November 2012 Church & State | People & Events


The Sussex County, Del., Council has agreed to stop reciting the Lord’s Prayer before its meetings to settle a lawsuit brought by Americans United for Separation of Church and State.

The council agreed in September to discontinue the sectarian invocation as part of a settlement in Mullin v. Sussex County.

Americans United initially tried to persuade council members to drop the prayer practice, but they refused. In June of 2011, AU sued on behalf of local residents who believe government should not favor one faith over others.

AU represented the Rev. John Stein­bruck, Barbara Mullin, Julie Jack­­son and Dr. William O’Connor. All plaintiffs in the lawsuit attend council meetings and were opposed to the governmental body’s promotion of one religious perspective and disrespect of other faiths. (See “Disputing Discriminatory Devotions,” September 2011 Church & State.)

In May, U.S. District Judge Leon­ard P. Stark ruled for the plaintiffs in a preliminary decision. Stark wrote that the council’s longstanding practice of opening all of its meetings with a Protestant version of the Lord’s Prayer probably violates the Constitution “because it constitutes government endorsement of the Christian faith.”

Stark also urged both the council and AU to work toward an agreement to conclude the litigation. Attorneys for both sides began discussions, which resulted in the settlement. The court later signed off on the settlement, bringing the case to an end.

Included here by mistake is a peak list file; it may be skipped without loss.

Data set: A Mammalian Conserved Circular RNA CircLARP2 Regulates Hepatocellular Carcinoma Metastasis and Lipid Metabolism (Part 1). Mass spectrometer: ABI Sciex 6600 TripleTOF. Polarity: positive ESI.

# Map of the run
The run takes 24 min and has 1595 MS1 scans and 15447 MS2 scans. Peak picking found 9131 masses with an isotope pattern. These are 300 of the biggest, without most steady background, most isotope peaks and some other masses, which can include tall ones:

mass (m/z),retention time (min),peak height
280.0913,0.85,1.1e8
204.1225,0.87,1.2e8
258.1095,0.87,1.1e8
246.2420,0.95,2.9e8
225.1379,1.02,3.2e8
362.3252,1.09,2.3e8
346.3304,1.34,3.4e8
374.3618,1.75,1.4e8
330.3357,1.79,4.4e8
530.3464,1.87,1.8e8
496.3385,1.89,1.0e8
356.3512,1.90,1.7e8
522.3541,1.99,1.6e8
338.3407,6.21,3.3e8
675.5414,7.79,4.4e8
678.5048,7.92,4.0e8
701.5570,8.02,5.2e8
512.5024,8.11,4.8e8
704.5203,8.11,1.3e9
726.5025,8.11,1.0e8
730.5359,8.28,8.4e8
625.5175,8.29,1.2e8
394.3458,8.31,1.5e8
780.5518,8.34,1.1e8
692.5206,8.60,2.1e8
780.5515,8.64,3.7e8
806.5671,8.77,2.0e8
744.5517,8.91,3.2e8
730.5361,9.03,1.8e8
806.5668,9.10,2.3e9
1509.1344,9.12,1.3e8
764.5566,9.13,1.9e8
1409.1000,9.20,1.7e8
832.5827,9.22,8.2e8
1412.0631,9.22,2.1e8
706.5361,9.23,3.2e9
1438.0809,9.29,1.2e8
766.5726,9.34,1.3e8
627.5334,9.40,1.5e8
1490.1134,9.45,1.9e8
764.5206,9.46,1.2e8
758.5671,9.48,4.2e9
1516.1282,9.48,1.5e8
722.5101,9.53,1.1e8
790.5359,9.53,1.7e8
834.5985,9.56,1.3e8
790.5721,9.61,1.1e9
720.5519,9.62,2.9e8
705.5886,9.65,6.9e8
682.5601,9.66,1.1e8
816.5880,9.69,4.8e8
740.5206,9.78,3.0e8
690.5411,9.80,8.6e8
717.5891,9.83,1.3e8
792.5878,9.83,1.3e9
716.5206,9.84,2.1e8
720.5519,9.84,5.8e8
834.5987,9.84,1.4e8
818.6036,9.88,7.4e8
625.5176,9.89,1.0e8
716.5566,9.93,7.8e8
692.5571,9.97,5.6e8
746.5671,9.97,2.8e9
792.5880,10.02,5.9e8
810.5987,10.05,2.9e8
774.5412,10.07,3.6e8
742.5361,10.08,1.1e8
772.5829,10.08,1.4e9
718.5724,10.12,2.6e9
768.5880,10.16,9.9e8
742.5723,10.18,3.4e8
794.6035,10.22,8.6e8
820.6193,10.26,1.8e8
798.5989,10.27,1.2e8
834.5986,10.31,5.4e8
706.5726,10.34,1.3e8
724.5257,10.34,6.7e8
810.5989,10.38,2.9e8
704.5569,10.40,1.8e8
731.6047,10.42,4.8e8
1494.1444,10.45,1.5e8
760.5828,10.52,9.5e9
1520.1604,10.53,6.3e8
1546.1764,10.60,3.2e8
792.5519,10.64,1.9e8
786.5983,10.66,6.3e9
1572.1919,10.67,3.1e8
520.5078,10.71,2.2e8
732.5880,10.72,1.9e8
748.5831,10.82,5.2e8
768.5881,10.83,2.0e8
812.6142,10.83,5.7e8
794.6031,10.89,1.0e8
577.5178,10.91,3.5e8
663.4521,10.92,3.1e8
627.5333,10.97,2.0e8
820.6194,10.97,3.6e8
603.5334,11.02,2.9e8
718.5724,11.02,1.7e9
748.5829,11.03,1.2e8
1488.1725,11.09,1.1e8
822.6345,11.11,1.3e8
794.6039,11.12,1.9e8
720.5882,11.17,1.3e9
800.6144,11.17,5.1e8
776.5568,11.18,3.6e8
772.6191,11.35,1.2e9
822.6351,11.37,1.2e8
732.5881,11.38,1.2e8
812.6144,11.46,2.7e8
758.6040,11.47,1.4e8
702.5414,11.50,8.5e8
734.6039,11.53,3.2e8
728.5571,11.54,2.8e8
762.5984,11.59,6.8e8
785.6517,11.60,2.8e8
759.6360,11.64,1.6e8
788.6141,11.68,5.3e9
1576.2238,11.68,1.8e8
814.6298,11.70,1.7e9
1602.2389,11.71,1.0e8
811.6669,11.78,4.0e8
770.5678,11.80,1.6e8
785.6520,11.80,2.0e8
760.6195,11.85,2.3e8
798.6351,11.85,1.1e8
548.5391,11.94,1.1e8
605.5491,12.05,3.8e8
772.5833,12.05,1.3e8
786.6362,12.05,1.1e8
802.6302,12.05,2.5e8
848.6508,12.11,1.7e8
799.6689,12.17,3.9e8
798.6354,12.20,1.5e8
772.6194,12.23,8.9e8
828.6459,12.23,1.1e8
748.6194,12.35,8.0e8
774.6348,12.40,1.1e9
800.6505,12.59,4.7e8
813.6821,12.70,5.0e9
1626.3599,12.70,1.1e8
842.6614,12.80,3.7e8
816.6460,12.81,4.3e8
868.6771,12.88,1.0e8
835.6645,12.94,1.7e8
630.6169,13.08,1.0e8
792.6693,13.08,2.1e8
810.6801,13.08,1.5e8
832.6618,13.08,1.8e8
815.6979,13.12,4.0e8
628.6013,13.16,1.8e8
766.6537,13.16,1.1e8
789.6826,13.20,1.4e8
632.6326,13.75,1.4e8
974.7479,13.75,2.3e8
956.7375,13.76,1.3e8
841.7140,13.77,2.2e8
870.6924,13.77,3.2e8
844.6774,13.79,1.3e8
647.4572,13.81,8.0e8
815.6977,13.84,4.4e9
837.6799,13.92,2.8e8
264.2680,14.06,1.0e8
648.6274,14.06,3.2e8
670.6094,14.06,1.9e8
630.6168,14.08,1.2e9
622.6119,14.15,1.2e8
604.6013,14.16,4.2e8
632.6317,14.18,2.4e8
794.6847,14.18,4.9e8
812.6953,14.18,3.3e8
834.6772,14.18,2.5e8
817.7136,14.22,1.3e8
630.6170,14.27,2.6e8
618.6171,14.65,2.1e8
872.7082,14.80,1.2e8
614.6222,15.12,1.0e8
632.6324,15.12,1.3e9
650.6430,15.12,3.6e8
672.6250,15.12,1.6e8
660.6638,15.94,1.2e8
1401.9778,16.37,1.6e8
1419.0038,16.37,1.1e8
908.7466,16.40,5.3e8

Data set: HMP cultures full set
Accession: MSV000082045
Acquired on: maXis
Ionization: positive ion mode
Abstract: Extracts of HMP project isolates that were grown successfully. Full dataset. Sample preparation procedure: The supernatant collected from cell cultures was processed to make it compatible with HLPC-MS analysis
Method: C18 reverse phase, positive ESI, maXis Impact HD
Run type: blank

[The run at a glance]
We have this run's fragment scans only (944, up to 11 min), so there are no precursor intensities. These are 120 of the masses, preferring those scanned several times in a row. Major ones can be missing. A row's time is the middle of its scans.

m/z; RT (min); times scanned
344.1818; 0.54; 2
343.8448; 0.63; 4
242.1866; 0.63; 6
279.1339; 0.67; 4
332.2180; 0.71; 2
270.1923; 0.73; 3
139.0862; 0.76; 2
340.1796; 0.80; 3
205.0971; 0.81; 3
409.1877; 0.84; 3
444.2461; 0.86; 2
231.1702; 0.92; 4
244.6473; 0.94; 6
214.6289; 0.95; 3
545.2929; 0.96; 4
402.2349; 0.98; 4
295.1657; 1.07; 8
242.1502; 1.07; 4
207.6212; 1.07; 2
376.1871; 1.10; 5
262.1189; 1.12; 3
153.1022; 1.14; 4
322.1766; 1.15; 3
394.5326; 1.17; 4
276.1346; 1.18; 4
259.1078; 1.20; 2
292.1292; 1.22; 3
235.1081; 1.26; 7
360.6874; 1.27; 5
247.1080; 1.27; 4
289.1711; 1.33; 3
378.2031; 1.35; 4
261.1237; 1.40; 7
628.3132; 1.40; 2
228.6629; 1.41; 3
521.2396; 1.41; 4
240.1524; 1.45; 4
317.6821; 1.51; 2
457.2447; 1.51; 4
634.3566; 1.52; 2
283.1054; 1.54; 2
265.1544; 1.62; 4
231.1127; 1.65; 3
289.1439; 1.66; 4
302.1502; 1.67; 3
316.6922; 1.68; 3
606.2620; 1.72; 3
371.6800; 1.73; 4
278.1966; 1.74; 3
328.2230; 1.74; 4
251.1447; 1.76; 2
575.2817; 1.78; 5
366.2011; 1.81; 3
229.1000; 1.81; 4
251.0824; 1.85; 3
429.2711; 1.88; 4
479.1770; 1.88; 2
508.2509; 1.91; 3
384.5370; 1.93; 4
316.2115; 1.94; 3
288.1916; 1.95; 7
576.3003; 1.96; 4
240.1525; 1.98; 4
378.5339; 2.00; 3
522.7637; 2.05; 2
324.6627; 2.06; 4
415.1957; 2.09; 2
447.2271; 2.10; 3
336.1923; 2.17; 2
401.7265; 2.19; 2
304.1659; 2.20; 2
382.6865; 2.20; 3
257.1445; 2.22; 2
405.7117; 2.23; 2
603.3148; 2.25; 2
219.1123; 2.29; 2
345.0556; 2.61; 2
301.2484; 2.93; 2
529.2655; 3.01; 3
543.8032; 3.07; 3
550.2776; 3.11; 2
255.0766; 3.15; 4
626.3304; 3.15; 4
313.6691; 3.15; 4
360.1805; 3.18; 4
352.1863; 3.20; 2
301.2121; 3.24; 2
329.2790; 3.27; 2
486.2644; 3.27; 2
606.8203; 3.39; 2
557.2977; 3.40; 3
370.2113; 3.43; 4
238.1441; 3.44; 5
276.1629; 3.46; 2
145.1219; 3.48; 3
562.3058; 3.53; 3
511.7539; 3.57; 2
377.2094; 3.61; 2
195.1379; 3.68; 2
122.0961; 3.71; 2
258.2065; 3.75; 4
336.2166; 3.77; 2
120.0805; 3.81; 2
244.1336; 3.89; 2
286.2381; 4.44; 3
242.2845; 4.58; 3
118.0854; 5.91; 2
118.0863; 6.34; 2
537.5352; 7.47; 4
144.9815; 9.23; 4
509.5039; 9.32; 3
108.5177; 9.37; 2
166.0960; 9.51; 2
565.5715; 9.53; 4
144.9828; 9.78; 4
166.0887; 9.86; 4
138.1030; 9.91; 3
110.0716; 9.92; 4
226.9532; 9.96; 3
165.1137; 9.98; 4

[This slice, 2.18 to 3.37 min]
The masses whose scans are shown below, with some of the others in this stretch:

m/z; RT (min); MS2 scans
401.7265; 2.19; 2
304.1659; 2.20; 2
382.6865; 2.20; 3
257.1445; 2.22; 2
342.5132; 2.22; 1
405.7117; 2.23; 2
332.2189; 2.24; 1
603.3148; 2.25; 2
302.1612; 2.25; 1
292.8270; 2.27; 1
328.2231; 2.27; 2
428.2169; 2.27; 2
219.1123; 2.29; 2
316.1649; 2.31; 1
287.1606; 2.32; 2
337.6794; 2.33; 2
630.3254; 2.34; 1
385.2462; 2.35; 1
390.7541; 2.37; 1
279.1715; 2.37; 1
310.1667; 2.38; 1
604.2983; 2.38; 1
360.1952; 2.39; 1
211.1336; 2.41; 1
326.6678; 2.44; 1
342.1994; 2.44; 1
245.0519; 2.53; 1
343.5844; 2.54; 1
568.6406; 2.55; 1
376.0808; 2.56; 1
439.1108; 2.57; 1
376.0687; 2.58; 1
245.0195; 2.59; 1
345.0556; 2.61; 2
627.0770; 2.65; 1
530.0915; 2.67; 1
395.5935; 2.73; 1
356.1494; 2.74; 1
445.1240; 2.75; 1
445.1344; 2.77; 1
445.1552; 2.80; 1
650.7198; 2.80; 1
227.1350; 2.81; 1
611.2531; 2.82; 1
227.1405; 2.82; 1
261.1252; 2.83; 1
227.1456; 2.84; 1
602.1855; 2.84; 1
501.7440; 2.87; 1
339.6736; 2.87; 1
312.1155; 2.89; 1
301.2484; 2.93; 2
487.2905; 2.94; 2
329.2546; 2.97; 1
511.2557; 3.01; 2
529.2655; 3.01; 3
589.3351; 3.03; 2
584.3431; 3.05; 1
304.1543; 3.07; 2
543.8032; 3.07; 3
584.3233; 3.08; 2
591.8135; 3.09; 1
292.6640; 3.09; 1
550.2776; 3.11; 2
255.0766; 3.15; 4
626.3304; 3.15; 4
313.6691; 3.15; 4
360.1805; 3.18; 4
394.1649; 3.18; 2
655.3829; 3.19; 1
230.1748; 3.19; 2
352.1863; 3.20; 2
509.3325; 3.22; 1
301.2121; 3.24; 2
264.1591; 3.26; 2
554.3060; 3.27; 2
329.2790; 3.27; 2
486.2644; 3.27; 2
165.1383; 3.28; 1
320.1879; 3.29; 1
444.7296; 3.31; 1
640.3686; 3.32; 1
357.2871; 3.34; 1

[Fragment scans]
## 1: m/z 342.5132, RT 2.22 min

Barry W. Lynn, Americans United executive director, expressed satisfaction with the council’s decision.

“I am glad to see that the council will stop reciting the Lord’s Prayer,” Lynn said. “Government should never favor one faith over others. All citizens should feel welcome at governmental meetings, regardless of their views about religion.”

AU Legal Director Ayesha N. Khan also praised the settlement.

“The Constitution does not permit government to open meetings with prayers that are sacred to Christians only,” Khan said. “I am pleased that we were able to amicably resolve the case.”

Along with Khan, the case has been litigated by AU Associate Legal Director Alex J. Luchenitser and Dela­ware attorney David L. Finger.